Quite the peculiar botnet was detected in the wild by Qihoo researchers. The botnet, dubbed Fbot and based on the code of Satori, appears to be “just going after and removing another botnet com.ufo.miner”. Fbot is displaying other forms of unusual behavior. It doesn’t use traditional DNS to communicate with its command and control server.
Instead, it uses blockchain DNS to resolve the non-stand C2 name known as musl.lib, the researchers said. Finally, the botnet has strong links to the original Satori botnet.
Satori is a botnet that exploits a flaw in Huawei and a bug in Realtek SDK-based devices. These vulnerabilities have been exploited to attack and infect computers. The botnet itself was written on top of the devastating Mirai IoT botnet. Satori’s operators exploited two particular vulnerabilities to successfully target hundreds of devices.
It should also be noted that Satori’s code was released to the public in January this year. The botnet operators later turned to cryptocurrency mining. This Satori variant hacked into various mining hosts on the internet through their management port 3333 that runs the Claymore Miner software. The malware then replaced the wallet address on the hosts with its own wallet address. The compromised devices were mostly running Windows.
Botnets are usually malicious in character. However, Fbot is quite different. As reported, Fbot is chasing down systems infected by the com.ufo.miner, which is a variant of ADB.Miner. ADB.Miner was described as the first worm for Android that reused the scanning code used in the infamous IoT Mirai botnet.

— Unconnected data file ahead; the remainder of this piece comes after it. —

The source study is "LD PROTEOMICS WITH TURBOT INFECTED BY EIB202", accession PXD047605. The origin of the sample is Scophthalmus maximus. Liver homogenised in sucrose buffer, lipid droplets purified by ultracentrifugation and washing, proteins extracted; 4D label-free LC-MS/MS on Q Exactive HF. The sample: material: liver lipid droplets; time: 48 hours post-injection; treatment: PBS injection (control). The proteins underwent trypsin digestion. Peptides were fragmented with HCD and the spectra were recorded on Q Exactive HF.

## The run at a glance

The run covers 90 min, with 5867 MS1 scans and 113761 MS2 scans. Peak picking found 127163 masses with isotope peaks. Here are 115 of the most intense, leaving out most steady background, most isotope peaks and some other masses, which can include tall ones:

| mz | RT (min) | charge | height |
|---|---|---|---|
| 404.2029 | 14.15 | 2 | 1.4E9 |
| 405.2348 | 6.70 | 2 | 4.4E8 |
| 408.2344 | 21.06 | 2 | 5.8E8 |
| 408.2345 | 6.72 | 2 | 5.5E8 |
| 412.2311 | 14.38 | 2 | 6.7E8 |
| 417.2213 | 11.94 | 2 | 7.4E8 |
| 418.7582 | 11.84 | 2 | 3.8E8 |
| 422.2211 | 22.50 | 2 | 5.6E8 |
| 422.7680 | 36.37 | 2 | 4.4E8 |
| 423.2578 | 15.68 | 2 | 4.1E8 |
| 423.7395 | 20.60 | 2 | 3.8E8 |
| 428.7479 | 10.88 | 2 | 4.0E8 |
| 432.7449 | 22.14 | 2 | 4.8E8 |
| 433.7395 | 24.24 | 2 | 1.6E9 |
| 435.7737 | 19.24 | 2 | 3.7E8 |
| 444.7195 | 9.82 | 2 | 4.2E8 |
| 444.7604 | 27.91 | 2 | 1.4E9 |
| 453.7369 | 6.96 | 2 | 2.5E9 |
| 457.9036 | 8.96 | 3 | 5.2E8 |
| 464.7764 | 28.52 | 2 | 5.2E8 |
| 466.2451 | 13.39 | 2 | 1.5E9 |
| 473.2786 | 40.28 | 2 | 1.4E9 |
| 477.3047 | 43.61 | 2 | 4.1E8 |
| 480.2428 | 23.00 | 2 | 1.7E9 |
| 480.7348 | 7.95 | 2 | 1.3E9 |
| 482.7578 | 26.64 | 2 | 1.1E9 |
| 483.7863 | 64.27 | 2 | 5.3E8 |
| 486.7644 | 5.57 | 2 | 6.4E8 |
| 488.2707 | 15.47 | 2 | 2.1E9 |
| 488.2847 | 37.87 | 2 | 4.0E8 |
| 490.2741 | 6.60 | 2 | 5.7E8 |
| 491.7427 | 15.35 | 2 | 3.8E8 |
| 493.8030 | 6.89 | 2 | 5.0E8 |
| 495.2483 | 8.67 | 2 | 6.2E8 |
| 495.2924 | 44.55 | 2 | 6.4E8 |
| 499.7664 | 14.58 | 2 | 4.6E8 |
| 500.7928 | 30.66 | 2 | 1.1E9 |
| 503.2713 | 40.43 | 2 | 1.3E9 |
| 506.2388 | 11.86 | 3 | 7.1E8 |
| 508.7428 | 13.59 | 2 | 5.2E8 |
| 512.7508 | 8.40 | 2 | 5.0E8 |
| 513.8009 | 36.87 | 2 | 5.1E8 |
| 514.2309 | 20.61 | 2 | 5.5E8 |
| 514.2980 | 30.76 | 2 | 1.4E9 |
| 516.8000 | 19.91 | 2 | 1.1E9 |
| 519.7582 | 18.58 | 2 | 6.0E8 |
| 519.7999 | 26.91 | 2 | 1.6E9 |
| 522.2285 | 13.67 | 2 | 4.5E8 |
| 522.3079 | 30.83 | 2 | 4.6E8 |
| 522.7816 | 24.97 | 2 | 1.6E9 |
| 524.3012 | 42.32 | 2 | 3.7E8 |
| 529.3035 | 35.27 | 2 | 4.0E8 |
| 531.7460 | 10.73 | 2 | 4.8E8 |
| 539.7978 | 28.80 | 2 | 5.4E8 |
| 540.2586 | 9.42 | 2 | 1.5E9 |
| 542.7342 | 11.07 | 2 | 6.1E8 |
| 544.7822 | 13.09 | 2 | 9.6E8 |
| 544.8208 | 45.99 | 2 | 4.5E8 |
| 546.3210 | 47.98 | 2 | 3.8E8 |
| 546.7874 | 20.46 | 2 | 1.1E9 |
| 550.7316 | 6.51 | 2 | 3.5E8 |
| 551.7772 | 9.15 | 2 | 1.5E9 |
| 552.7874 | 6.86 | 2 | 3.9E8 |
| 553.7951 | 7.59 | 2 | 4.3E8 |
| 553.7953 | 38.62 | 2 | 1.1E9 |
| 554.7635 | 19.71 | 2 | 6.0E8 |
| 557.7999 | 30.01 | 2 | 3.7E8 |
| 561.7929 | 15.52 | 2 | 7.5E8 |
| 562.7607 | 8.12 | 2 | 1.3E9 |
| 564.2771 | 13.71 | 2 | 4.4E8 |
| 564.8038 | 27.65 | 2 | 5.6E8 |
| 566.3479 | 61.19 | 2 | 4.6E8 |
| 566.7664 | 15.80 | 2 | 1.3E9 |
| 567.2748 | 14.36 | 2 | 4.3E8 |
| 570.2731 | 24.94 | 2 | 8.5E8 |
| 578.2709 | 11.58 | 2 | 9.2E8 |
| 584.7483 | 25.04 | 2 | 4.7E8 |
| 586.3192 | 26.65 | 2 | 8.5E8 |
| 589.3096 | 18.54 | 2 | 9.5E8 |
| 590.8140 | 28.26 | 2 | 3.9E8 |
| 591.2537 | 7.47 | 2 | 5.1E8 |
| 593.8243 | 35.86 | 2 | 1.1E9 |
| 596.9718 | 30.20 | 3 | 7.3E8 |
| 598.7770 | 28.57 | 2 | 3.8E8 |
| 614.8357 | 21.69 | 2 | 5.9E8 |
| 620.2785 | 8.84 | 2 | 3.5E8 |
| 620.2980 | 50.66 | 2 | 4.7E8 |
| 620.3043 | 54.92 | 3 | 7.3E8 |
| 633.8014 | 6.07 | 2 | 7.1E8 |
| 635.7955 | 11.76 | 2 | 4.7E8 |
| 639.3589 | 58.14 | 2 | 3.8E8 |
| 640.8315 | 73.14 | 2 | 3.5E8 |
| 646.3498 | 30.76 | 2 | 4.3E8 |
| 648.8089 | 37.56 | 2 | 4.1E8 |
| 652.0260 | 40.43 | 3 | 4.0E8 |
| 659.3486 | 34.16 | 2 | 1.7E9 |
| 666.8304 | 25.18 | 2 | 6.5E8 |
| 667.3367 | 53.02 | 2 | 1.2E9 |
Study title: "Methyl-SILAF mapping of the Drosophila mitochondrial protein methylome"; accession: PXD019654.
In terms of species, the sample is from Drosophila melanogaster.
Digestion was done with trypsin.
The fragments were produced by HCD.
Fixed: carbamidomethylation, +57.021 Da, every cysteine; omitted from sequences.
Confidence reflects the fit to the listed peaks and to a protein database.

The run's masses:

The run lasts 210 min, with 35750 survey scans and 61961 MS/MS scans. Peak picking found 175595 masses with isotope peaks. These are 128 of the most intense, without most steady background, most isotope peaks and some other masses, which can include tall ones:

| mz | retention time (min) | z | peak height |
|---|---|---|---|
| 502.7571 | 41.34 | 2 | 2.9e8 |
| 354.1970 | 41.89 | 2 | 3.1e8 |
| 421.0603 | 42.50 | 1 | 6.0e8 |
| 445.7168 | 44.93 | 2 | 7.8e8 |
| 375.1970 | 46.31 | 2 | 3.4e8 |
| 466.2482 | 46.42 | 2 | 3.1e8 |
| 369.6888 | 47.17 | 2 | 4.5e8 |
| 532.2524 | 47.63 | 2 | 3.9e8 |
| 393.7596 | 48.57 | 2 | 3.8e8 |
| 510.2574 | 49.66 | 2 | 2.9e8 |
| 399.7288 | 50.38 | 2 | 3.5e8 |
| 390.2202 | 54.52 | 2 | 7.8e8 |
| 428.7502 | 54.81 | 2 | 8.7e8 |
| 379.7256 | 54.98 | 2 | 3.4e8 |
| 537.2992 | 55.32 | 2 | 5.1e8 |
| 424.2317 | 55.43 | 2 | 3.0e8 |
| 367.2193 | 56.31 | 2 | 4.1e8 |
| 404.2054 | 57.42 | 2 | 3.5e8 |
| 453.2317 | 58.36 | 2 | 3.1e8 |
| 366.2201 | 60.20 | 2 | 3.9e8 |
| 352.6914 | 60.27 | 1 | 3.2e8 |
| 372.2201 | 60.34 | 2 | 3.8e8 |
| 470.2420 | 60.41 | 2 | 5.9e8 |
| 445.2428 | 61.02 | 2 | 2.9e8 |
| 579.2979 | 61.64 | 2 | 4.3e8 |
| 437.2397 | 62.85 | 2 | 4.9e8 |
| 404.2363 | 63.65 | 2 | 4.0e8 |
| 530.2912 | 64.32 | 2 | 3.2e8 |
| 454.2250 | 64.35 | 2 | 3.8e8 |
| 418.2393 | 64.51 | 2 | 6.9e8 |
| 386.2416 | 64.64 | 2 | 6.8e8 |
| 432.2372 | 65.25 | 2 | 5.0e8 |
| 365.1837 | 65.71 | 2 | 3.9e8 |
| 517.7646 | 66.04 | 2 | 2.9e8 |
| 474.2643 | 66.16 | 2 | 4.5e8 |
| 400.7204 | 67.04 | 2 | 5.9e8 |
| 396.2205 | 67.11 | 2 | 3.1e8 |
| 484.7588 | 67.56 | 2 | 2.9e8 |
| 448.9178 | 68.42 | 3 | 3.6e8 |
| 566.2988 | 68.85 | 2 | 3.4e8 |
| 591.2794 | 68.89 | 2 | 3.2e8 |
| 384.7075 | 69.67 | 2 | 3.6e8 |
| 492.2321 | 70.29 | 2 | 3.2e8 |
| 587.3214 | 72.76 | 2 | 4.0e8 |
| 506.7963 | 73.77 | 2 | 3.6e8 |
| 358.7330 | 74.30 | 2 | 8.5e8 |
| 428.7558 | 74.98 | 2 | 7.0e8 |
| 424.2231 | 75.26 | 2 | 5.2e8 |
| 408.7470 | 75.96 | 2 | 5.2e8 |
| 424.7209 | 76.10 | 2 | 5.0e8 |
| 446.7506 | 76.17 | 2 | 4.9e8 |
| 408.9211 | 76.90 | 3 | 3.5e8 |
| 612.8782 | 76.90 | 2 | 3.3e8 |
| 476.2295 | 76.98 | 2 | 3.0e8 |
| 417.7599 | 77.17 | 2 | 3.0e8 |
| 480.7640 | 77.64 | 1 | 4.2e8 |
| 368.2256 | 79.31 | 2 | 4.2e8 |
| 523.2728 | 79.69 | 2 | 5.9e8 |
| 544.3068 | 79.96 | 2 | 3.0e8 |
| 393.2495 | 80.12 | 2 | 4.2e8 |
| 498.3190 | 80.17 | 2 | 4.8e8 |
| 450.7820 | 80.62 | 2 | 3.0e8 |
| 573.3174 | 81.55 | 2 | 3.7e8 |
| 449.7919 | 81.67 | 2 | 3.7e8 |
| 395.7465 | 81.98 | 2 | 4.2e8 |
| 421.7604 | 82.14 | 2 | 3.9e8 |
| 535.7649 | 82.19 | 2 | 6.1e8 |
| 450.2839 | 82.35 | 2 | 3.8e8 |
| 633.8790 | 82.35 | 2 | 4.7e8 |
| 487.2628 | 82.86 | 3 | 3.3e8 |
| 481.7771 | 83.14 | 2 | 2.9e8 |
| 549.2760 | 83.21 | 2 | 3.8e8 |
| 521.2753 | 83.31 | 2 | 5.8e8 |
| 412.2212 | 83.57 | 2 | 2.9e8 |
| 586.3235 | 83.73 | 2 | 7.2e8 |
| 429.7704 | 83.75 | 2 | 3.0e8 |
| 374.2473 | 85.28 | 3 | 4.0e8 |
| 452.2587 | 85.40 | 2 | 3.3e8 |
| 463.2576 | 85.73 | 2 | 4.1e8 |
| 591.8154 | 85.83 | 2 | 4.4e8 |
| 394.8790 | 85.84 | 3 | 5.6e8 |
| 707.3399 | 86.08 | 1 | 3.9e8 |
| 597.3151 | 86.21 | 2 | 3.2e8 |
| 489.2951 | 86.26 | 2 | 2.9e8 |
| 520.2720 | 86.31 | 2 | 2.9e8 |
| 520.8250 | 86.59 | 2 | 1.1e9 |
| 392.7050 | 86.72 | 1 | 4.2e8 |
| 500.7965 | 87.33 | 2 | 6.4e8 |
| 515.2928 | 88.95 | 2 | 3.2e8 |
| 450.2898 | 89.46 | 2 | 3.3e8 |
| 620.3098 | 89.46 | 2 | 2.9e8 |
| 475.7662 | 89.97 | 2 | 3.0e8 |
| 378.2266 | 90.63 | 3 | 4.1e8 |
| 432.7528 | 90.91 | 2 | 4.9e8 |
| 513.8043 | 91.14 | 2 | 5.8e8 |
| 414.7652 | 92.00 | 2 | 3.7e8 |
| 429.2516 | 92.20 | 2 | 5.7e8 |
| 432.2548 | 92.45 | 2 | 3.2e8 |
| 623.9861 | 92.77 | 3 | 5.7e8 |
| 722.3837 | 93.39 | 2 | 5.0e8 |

ADB.Miner was designed to scan for various types of Android devices ranging from smartphones and smart TVs to TV set-top boxes. The only specification is that these devices should be with publicly accessible ADB debug interface using port 5555 to run. Once located, the worm infects them with the mining module of the malware which seeks to mine Monero cryptocurrency.
Having said that, there’s a similarity in the way that Fbot and ADB are being distributed, and it involves Port TCP 5555. The port is scanned and, in case it is open, a payload will execute scripts which download and execute malware. The difference is that Fbot uninstalls the ADB mining scripts and cleans the infected system.
Another peculiar feature of this benevolent botnet is the use of non-traditional DNS. In most cases, DNS is the standard for the command and control structure but not this time.
The choice of Fbot using EmerDNS other than traditional DNS is pretty interesting, it raised the bar for security researcher to find and track the botnet (Security systems will fail if they only look for traditional DNS names), also it make it harder to sinkhole the C2 domain, at least not applicable for a ICANN members, the researchers explained.
Is there a reason for Fbot’s non-typical botnet behavior?
One reason that may explain why the botnet is cleaning infected hosts is that it’s simply obliterating the competition and clear the way for its future infections.